We arrived on the island at about 8 am and took a short stroll along the water seeing a convent, the hospital and hospital staff’s housing. Though one of the sisters told us there had been a drought, the flowers were gorgeous, including my favorite dahlias. It is one of the things I like best about Congo — the rich flora and fauna. If this was what drought produces, I would love to see it when the rain is abundant.

A view of Lake Kivu from the island of Idjwi

A view of Lake Kivu from the island of Idjwi

We soon then jumped in the hospital jeep and wound our way to the home of one of the village chiefs. There I interviewed him, probing about the island’s history and people’s experiences during the war. There was no real fighting on the island, but it has suffered from the many Rwandan refugees that came there and the resulting environmental problems — many, many trees cut, soil degraded, etc. In conjunction with deep poverty, a growing population and a blight on the banana trees, there is real hunger here.

We saw it very soon after our interview. As we left the chief’s home, we started an ambling walk that wound us along a road bordered by thatched-roof huts, kasava fields and sweeping views of the hilly island and the vast lake. But not long after we started, I noticed a tiny child sitting, by himself, on the side of the road under the shade of a tree. He was totally alone with not an adult in sight. I stopped and asked the chief where his family was. I was told that it’s perfectly normal for him to be sitting there, he does all the time. I didn’t agree. The child was obviously in bad shape — dirty, had wet eyelashes from crying, mucus all over his face, no pants, and as we looked closer, he was severely malnourished. I went over and wiped his face clean with some kleenex and tried to show some affection — gently rubbing his back and head and cheek. I asked the chief (accompanied by several men from the village) to get his parents or someone to come and look after him. It took me nearly 15 minutes or so of urging until he finally called a woman over. The whole episode was deeply upsetting. I nearly started crying because I was so frustrated that no one seemed to care an iota about this child and couldn’t be moved to do anything to help him. Even now, as I write about it, I can feel my blood pressure rising.

The woman who had come over, in no hurry whatsoever by the way, took the child by his hand and pulled him to his feet. Then it was even more clear how sick he was — tiny, shrivled legs, and a rear end of sagging flesh. No muscle, no vitality. I was so upset. I gave her 1500 Congolese francs and asked her to go and buy bananas for him and some for her own children. I urged her to please, please, do this; to understand it was very important to me that she use the money for bananas for the child and not for anything else. With Roger’s help and translation I hope she understood and followed through. What I really wanted to do was to bring the child to the hospital. But with his parents absent I didn’t really think I could just pick him up and take him away.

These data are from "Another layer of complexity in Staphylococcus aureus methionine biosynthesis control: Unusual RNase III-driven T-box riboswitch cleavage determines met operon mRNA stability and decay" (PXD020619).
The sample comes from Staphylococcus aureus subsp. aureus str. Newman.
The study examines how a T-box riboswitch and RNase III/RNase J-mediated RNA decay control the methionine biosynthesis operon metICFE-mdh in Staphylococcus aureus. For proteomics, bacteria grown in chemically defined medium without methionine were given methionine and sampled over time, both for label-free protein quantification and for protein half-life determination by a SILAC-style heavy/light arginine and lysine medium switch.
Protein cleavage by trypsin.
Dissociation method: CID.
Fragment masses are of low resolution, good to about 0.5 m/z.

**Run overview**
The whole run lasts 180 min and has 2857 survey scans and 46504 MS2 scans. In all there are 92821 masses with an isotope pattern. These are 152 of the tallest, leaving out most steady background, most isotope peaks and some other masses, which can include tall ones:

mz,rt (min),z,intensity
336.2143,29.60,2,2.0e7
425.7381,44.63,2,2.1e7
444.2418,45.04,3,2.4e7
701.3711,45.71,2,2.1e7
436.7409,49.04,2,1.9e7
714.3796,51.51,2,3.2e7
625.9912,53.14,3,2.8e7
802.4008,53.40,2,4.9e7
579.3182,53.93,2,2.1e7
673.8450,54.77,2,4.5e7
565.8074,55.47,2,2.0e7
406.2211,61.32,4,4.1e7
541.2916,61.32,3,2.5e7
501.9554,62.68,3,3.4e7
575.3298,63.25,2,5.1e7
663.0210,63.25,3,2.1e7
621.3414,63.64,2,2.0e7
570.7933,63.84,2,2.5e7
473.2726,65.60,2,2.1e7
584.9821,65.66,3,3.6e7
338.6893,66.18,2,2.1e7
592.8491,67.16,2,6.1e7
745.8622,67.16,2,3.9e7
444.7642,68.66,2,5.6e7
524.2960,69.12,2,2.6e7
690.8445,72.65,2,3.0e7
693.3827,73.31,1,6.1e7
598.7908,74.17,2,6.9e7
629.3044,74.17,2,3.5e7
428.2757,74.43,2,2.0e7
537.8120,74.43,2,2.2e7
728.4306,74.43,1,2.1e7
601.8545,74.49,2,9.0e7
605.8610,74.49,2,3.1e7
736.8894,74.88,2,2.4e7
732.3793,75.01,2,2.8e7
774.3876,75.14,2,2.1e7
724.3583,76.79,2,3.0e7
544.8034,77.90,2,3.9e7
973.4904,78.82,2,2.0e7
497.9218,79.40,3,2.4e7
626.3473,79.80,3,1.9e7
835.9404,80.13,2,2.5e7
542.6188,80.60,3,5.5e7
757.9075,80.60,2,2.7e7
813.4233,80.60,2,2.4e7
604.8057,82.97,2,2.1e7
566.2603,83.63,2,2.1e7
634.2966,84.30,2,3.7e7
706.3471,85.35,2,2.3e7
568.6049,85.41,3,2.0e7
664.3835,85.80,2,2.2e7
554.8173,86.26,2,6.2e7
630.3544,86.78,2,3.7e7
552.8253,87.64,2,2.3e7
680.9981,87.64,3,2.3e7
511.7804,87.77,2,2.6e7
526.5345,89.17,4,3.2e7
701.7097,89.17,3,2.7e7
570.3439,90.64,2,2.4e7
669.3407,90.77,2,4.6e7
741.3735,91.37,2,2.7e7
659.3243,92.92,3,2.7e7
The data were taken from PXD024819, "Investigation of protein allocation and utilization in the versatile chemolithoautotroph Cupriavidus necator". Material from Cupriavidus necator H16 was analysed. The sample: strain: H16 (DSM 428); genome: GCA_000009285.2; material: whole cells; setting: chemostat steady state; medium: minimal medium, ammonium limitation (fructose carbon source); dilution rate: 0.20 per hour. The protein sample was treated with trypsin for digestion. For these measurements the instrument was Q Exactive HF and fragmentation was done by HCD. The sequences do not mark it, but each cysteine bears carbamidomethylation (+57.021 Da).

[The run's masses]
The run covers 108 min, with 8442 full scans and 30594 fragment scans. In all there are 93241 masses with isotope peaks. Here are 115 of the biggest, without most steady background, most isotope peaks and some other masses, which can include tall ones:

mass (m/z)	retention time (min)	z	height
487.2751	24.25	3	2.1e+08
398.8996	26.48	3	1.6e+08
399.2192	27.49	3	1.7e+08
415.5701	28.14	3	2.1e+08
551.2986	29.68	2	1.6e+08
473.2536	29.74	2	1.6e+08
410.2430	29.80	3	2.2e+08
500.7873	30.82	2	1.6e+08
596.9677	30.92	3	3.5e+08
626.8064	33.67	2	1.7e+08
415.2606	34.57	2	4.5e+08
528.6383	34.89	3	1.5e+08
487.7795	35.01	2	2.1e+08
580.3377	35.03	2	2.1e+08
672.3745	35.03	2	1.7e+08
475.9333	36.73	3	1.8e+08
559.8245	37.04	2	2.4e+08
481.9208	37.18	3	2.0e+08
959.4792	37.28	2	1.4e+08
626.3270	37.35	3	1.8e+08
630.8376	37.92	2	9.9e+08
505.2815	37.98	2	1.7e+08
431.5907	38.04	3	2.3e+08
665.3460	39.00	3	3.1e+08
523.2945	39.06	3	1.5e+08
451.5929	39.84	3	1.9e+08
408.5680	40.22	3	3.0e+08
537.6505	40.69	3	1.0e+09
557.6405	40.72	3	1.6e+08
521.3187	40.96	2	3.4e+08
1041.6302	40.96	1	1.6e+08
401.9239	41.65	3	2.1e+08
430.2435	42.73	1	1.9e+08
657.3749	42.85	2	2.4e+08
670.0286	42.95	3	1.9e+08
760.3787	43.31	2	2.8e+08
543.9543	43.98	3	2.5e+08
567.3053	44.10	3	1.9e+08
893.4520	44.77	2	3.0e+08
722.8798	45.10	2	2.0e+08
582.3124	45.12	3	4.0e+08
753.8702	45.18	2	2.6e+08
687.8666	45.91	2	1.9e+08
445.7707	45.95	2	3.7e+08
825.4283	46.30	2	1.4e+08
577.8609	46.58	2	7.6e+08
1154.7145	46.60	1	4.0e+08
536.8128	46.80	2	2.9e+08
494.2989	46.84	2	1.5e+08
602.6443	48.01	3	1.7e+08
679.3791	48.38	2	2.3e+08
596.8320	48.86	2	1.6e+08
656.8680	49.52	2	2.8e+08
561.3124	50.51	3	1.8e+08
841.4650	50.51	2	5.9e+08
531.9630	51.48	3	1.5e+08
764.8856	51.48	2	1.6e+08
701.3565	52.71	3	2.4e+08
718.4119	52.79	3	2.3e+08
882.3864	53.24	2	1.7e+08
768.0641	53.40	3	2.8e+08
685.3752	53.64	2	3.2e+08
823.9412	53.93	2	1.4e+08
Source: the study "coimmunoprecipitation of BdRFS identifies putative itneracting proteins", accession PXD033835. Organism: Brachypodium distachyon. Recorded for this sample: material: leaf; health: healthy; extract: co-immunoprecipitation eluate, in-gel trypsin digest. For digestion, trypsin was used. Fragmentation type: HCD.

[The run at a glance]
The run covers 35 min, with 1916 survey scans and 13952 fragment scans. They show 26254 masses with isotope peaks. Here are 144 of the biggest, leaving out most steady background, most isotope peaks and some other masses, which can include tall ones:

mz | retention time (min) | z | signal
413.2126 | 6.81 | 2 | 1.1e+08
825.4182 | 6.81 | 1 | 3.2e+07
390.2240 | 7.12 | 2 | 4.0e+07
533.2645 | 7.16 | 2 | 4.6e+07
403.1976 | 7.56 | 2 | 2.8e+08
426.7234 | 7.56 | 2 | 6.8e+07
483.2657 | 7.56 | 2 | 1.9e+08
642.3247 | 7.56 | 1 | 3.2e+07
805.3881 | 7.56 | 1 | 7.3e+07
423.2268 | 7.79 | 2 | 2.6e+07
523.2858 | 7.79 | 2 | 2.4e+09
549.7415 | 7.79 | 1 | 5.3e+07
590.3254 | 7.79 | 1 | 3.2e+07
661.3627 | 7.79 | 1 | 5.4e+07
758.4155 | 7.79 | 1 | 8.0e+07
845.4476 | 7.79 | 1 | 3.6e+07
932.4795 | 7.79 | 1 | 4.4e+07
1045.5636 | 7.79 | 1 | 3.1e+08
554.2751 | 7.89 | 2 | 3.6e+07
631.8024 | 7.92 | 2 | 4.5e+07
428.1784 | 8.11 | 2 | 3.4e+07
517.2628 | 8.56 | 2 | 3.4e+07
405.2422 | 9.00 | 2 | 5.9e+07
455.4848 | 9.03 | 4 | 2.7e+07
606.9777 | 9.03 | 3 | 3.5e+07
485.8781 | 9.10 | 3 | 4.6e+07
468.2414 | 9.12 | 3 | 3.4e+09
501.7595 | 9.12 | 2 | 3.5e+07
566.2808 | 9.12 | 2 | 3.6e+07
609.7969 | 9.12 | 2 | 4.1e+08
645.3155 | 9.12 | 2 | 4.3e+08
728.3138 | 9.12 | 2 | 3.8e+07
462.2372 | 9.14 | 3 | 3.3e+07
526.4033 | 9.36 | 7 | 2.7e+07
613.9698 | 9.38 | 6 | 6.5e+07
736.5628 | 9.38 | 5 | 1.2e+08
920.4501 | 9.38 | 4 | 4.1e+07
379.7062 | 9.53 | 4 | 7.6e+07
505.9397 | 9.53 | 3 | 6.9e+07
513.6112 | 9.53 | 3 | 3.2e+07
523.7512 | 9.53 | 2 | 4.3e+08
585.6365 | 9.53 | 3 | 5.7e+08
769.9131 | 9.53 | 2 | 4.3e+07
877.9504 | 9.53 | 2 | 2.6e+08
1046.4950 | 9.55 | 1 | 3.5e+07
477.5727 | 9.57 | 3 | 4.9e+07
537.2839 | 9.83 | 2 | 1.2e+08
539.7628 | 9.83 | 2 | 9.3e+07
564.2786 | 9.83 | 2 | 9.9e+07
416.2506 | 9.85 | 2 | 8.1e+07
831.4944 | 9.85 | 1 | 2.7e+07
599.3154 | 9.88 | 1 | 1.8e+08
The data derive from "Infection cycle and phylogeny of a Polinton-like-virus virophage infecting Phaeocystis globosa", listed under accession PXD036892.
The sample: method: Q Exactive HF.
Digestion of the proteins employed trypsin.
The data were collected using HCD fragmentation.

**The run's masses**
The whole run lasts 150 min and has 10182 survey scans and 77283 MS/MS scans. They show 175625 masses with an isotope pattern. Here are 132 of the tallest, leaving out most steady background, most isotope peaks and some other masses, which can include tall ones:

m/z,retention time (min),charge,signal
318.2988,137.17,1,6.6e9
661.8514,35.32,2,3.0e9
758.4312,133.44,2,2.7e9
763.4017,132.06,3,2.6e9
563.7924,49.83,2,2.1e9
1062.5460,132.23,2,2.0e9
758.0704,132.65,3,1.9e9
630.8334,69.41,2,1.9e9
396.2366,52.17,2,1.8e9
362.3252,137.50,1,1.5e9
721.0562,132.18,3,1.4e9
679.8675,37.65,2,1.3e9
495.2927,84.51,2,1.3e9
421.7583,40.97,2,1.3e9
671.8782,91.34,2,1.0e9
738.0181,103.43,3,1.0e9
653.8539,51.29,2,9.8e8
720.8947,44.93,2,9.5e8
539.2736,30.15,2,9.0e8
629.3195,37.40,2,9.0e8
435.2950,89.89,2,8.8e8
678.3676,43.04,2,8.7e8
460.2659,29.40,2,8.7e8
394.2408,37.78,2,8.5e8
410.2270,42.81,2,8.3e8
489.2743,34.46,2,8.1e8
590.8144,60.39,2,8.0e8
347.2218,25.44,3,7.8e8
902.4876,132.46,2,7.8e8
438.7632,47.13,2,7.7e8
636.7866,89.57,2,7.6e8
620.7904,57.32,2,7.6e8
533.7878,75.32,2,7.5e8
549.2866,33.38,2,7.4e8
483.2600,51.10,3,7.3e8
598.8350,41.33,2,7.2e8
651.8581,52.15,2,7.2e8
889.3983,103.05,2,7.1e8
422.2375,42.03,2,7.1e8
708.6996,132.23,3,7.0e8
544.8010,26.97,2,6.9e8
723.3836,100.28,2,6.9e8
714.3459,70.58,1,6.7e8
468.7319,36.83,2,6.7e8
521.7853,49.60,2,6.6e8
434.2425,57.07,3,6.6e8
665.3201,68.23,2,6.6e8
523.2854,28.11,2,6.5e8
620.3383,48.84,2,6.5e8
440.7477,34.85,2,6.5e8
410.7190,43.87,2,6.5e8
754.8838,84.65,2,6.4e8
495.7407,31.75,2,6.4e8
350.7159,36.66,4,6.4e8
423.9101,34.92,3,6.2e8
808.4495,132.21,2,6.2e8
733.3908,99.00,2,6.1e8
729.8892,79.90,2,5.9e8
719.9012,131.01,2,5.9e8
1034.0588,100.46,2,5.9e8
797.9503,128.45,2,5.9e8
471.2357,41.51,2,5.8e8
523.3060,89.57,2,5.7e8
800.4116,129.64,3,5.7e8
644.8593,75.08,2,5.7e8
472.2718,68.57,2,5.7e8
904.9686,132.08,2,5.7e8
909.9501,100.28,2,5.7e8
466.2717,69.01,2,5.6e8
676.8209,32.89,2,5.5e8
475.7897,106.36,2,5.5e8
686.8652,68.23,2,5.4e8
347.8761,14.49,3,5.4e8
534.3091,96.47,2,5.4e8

Only the next day did Roger tell me that it turns out the woman who’d come over was, in fact, the child’s mother. The chief had asked him not to tell me. I am not sure why. But it makes me even more angry. If I’d known we could have taken them together to the hospital. It’s totally heartbreaking. It was among the most painful things I’ve ever seen and experienced. Perhaps it’s good I didn’t know then she was the mother. I may not have been so kind and I know it’s really not my place. My assumption was that she was abusing and neglecting her child. But, when I am rational, I know I can’t understand all of the reasons for his hunger. We were told the father used all the family’s money to buy beer. Thus the layers of reasons for the child’s sickness are likely many and it would be totally presumptuous of me to have lashed out at the mother.

Later in the day we met a nurse from one of the village health centers. We asked him to go find the child and mother and try to bring them to the hospital. I will follow-up with Roger and Bahati that this happens. The nurse seemed to take the news in stride. He was concerned but given the depths of poverty here, it seemed this was certainly not the first case of such extreme malnutrition he’s seen. Turns out, though the island is beautiful and looks extremely fertile, the banana blight is having a serious impact on access to food. Also, much of the land on the island is owned privately, so the population doesn’t have as much land to cultivate as it seems.

The remainder of our walk was nice. We got a real sense of the island’s beauty, saw eucalyptus and cyprus trees, fields of coffee and kasava, beans and potatoes, and had a lovely picnic lunch at the lodge, the Congomani Guest House. But sadly, the day was colored by this encounter.

We also, unfortunately, had another nasty encounter after lunch with an awful man who was bothering Victoria and I about showing him our passports. He claimed to be some intelligence agent, but had no photo ID to show, despite me asking repeatedly. I had been visited by the intelligence service before and they had no problem producing photo ID when I asked. I then had no problem producing my press credentials — all they asked for — and the whole thing ended congenially. This tim, lots of yelling ensued, the man got very aggressive and wouldn’t let us leave the island until Victoria and I showed him our passports, which we ultimately did, though we wouldn’t let him touch them.